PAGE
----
ARLINGTON NATIONAL CEMETERY – Against the steel grey sky, the horse-drawn caisson appeared over the horizon, carrying 34-year-old Army Green Beret Sgt. 1st Class Mihail Golin towards his final resting place at the Arlington National Cemetery.
Six-year-old Vlada trailed not far behind, clutching a small stuffed white Bengal tiger. Dozens of men in green, maroon, and tan berets, and others in black suits and dark sunglasses, also came to pay their respects.
Vlada’s mother Katerina, her blonde hair drawn into a ponytail, eyes puffy and red, put her hands over her daughter’s ears during the ceremonial seven-gun salute to protect them from the three rounds of fire.
As the bugle played “Taps,” the Old Guard stood tall and still over Golin’s coffin, holding the edges of an American flag.
They folded it bit by bit into a crisp triangle. Vlada curled up on her mother’s lap, holding a bouquet of red and white roses. Her tiger, worse for wear, slumped on the ground.
Army Vice Chief of Staff Gen. James McConville approached Katerina and Vlada and knelt down, offering hushed words of condolences. Men with red faces wiped away tears:
“I encourage each of you to remember this,” the chaplain said. “No headstone placed here at Arlington National Cemetery can be purchased. Each must be earned.”
Just 22 days earlier, on New Year’s Day, Golin was killed in eastern Afghanistan’s Nangarhar province, an area where the Islamic State (ISIS) has taken root, and one of the bloodiest zones throughout the 17-year war.
Golin deployed with the 2nd Battalion, 10th Special Forces Group (Airborne), from Fort Carson, Colorado. According to the Pentagon, he was on a foot patrol when he found himself in a firefight.
Golin enlisted in the U.S. Army at 21, shortly after he immigrated from Latvia in 2005. His father, David Golin, told the New York Daily News this month about his only son: “I can’t describe. It’s impossible. I’m still proud of him.”
“We spoke right before New Year’s. He wished me a Happy New Year. He said he was going to be a couple of days at work and he cannot call me,” he said. “And he said, I love you.”
Golin’s death marked the first U.S. military death of the year and warned that an uptick of Army Special Forces deaths in Afghanistan would continue, as the war ramps up there once more:
In 2017, Army Special Forces accounted for more than half of all hostile deaths in Afghanistan, and an unknown number of 94 wounded in action. Most of those deaths occurred in the same area where Golin was killed – in Nangarhar province, where ISIS’s Afghanistan affiliate was first established.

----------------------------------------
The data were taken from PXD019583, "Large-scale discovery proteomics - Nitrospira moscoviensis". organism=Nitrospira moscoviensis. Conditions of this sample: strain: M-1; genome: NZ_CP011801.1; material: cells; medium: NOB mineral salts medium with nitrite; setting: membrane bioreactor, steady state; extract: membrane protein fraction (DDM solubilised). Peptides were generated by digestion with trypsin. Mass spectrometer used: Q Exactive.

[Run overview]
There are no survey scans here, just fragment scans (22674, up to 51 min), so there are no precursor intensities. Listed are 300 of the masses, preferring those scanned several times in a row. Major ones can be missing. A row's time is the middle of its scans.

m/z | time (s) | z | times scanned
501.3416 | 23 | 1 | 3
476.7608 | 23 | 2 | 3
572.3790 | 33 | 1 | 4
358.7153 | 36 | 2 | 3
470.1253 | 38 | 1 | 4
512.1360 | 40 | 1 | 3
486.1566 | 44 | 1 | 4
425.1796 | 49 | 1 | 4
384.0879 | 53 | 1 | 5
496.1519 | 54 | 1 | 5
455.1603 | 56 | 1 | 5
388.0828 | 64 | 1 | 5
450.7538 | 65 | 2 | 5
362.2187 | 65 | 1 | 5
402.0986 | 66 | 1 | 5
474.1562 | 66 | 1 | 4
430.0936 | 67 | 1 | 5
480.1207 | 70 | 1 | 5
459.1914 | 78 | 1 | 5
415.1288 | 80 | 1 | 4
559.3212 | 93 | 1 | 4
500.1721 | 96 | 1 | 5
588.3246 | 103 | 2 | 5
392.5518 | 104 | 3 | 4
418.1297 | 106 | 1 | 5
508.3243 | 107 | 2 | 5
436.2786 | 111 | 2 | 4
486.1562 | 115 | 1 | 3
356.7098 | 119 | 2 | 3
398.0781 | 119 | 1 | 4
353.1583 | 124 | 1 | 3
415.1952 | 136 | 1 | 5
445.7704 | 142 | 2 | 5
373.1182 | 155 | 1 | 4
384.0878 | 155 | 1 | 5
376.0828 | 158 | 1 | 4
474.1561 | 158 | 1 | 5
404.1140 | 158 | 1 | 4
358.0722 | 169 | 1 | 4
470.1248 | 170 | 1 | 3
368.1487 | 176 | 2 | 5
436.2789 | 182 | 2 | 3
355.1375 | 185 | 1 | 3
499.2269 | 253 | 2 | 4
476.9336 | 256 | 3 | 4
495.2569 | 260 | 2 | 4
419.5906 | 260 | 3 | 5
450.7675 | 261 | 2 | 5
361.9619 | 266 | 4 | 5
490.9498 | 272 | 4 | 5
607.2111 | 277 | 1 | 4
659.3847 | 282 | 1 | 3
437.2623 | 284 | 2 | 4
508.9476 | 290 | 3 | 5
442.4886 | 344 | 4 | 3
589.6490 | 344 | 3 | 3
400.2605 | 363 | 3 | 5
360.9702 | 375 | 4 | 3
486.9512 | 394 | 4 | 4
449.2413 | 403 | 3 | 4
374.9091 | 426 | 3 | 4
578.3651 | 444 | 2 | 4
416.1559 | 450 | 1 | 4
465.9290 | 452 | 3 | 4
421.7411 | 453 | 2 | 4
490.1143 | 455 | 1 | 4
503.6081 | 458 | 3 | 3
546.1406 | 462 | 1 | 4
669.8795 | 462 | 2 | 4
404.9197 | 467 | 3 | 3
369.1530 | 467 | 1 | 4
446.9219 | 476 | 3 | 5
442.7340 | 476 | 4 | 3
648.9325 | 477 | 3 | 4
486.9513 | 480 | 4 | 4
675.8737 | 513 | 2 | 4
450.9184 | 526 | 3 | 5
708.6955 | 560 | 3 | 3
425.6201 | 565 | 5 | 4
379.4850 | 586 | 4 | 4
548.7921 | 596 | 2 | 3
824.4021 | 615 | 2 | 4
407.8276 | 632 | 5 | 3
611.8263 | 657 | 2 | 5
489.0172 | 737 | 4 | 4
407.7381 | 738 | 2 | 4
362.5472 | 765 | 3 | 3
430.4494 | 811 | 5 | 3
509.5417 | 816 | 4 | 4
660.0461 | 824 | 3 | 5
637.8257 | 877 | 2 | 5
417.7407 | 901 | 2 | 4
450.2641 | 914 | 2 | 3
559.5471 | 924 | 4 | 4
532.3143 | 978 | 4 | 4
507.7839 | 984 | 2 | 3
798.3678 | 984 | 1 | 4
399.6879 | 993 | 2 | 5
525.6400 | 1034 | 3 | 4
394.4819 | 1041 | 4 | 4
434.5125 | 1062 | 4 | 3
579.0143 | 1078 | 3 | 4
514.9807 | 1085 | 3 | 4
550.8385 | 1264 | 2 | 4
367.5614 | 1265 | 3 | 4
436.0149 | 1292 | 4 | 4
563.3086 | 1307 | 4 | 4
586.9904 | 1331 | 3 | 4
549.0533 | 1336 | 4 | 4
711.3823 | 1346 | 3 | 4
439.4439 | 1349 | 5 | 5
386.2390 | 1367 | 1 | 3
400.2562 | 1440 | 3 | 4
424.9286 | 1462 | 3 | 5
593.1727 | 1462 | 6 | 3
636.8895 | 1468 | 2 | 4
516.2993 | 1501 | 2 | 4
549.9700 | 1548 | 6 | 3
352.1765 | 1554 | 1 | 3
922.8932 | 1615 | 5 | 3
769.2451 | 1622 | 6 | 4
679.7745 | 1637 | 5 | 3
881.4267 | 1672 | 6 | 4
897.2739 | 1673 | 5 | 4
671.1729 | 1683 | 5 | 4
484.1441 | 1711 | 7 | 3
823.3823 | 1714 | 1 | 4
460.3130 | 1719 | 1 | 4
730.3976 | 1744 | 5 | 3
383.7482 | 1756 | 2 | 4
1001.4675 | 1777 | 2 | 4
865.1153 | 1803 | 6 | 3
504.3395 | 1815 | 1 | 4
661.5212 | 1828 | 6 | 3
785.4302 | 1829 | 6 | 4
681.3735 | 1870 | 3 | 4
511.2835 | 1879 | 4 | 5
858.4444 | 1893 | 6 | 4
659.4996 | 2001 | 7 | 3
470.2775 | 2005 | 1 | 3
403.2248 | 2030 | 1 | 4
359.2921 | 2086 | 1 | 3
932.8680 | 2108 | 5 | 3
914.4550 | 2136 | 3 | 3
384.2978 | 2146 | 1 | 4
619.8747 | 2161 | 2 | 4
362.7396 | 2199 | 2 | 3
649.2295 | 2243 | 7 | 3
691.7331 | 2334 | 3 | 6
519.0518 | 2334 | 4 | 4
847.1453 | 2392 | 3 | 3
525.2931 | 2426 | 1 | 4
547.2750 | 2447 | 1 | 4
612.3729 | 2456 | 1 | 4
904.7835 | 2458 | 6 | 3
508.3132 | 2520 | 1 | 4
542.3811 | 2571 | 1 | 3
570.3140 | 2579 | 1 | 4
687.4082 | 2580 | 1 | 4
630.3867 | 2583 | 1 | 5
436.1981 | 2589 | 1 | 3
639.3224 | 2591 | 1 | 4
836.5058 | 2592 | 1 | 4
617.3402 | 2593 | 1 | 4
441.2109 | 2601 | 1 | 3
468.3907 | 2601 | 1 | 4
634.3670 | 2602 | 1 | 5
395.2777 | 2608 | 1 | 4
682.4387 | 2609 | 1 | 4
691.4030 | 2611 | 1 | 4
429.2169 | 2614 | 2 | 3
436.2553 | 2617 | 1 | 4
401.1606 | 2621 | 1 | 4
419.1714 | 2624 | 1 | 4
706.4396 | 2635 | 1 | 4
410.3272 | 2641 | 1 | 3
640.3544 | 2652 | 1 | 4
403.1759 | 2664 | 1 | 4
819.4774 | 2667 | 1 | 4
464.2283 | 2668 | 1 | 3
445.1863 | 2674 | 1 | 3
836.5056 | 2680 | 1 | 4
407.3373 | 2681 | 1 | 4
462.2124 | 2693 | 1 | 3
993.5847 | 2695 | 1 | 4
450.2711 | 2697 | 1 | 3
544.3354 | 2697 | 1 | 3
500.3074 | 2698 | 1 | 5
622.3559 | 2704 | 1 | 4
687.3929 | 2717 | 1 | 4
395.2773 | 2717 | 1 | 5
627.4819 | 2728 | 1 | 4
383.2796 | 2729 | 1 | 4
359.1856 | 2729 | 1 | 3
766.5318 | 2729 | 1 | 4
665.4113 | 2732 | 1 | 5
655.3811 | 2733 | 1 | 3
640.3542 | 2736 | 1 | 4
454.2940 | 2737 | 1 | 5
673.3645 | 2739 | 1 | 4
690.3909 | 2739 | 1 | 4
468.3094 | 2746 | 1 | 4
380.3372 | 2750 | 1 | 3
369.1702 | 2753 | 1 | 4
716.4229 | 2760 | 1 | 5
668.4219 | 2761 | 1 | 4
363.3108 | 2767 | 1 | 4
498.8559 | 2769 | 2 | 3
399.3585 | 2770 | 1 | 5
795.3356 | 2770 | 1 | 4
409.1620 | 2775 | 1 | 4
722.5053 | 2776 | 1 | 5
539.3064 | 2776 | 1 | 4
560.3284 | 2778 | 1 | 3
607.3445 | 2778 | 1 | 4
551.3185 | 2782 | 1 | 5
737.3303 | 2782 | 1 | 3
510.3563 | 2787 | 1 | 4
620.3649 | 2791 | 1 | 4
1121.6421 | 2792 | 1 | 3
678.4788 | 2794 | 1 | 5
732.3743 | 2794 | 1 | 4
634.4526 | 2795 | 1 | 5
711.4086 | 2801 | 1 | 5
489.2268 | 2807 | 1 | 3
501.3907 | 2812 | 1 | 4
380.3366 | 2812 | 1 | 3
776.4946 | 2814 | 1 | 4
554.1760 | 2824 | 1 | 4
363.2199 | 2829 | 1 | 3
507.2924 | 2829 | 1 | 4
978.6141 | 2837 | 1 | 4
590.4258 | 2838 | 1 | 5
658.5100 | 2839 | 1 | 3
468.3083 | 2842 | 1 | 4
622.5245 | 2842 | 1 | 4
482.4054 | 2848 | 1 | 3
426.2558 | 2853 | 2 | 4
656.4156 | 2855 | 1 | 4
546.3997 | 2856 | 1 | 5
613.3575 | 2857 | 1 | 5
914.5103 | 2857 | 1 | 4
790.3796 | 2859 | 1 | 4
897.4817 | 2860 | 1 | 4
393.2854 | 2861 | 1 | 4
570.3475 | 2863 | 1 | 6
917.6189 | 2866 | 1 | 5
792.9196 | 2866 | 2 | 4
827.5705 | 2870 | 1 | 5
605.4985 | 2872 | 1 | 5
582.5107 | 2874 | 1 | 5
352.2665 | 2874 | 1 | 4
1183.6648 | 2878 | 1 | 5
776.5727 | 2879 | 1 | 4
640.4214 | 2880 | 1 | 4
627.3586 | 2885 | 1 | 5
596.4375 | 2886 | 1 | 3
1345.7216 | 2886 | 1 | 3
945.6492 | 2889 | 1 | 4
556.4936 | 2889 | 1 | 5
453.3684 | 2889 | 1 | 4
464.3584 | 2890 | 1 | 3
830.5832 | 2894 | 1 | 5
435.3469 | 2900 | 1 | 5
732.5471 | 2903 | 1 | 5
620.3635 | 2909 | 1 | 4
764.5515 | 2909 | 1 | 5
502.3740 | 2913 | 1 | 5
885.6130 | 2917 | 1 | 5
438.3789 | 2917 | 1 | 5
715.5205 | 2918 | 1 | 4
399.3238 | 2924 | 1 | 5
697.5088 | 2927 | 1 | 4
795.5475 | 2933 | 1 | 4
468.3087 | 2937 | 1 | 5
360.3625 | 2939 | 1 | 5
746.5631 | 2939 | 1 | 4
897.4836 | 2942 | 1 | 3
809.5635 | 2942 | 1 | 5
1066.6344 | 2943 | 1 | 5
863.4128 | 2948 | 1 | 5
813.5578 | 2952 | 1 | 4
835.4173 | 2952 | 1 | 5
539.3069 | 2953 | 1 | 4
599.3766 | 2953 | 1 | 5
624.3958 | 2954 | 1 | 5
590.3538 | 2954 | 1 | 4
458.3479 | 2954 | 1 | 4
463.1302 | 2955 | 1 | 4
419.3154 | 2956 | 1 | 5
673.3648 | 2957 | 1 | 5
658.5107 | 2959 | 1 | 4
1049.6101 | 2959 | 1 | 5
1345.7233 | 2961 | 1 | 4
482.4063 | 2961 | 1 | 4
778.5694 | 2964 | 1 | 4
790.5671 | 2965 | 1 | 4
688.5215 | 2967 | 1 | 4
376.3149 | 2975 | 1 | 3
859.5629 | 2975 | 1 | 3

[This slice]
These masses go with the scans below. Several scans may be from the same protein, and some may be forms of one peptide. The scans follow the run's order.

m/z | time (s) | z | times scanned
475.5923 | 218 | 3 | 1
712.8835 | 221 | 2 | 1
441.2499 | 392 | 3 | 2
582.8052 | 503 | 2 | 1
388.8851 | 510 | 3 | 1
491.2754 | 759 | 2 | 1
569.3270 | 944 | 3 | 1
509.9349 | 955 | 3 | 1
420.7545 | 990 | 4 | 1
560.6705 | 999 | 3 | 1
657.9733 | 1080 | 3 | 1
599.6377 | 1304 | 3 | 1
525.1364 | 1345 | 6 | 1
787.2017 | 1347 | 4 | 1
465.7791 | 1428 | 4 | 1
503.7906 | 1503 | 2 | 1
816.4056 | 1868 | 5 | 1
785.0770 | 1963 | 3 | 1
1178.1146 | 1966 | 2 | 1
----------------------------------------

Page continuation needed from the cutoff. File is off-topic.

Army Green Berets were the first forces sent to Afghanistan, just weeks after the 9/11 attacks on the World Trade Center. Seventeen years later, the U.S. military is relying on them now more than ever to defeat terrorists, as it shifts from a troop-heavy counterinsurgency strategy focused on winning over the population to a light footprint “by, with, and through” approach of training partner militaries.
Green Berets, whose historical mission is to train partner militaries, have been particularly relied upon in the fights against ISIS, al-Qaeda, and affiliated terrorist groups. In October last year, three Army Special Forces were killed in Niger while on an advise-and-assist mission with Nigerien forces.
“Green Berets, in particular, specialize in operating what we call ‘by, with, and through’ local forces and surrogate forces, so that means they can span embedding with local tribes, or guerrilla entities, to also embedding with partner nation armies, like the case in Niger,” said Army National Guard Lt. Col. Mike Waltz, a Green Beret and Afghanistan veteran who is running for Florida’s 6th District seat.
While conventional U.S. forces are providing training and advising missions at bases, Green Berets are actually going out on missions with the Afghan forces, he stated. “There’s much more of an exposure to danger there,” he said.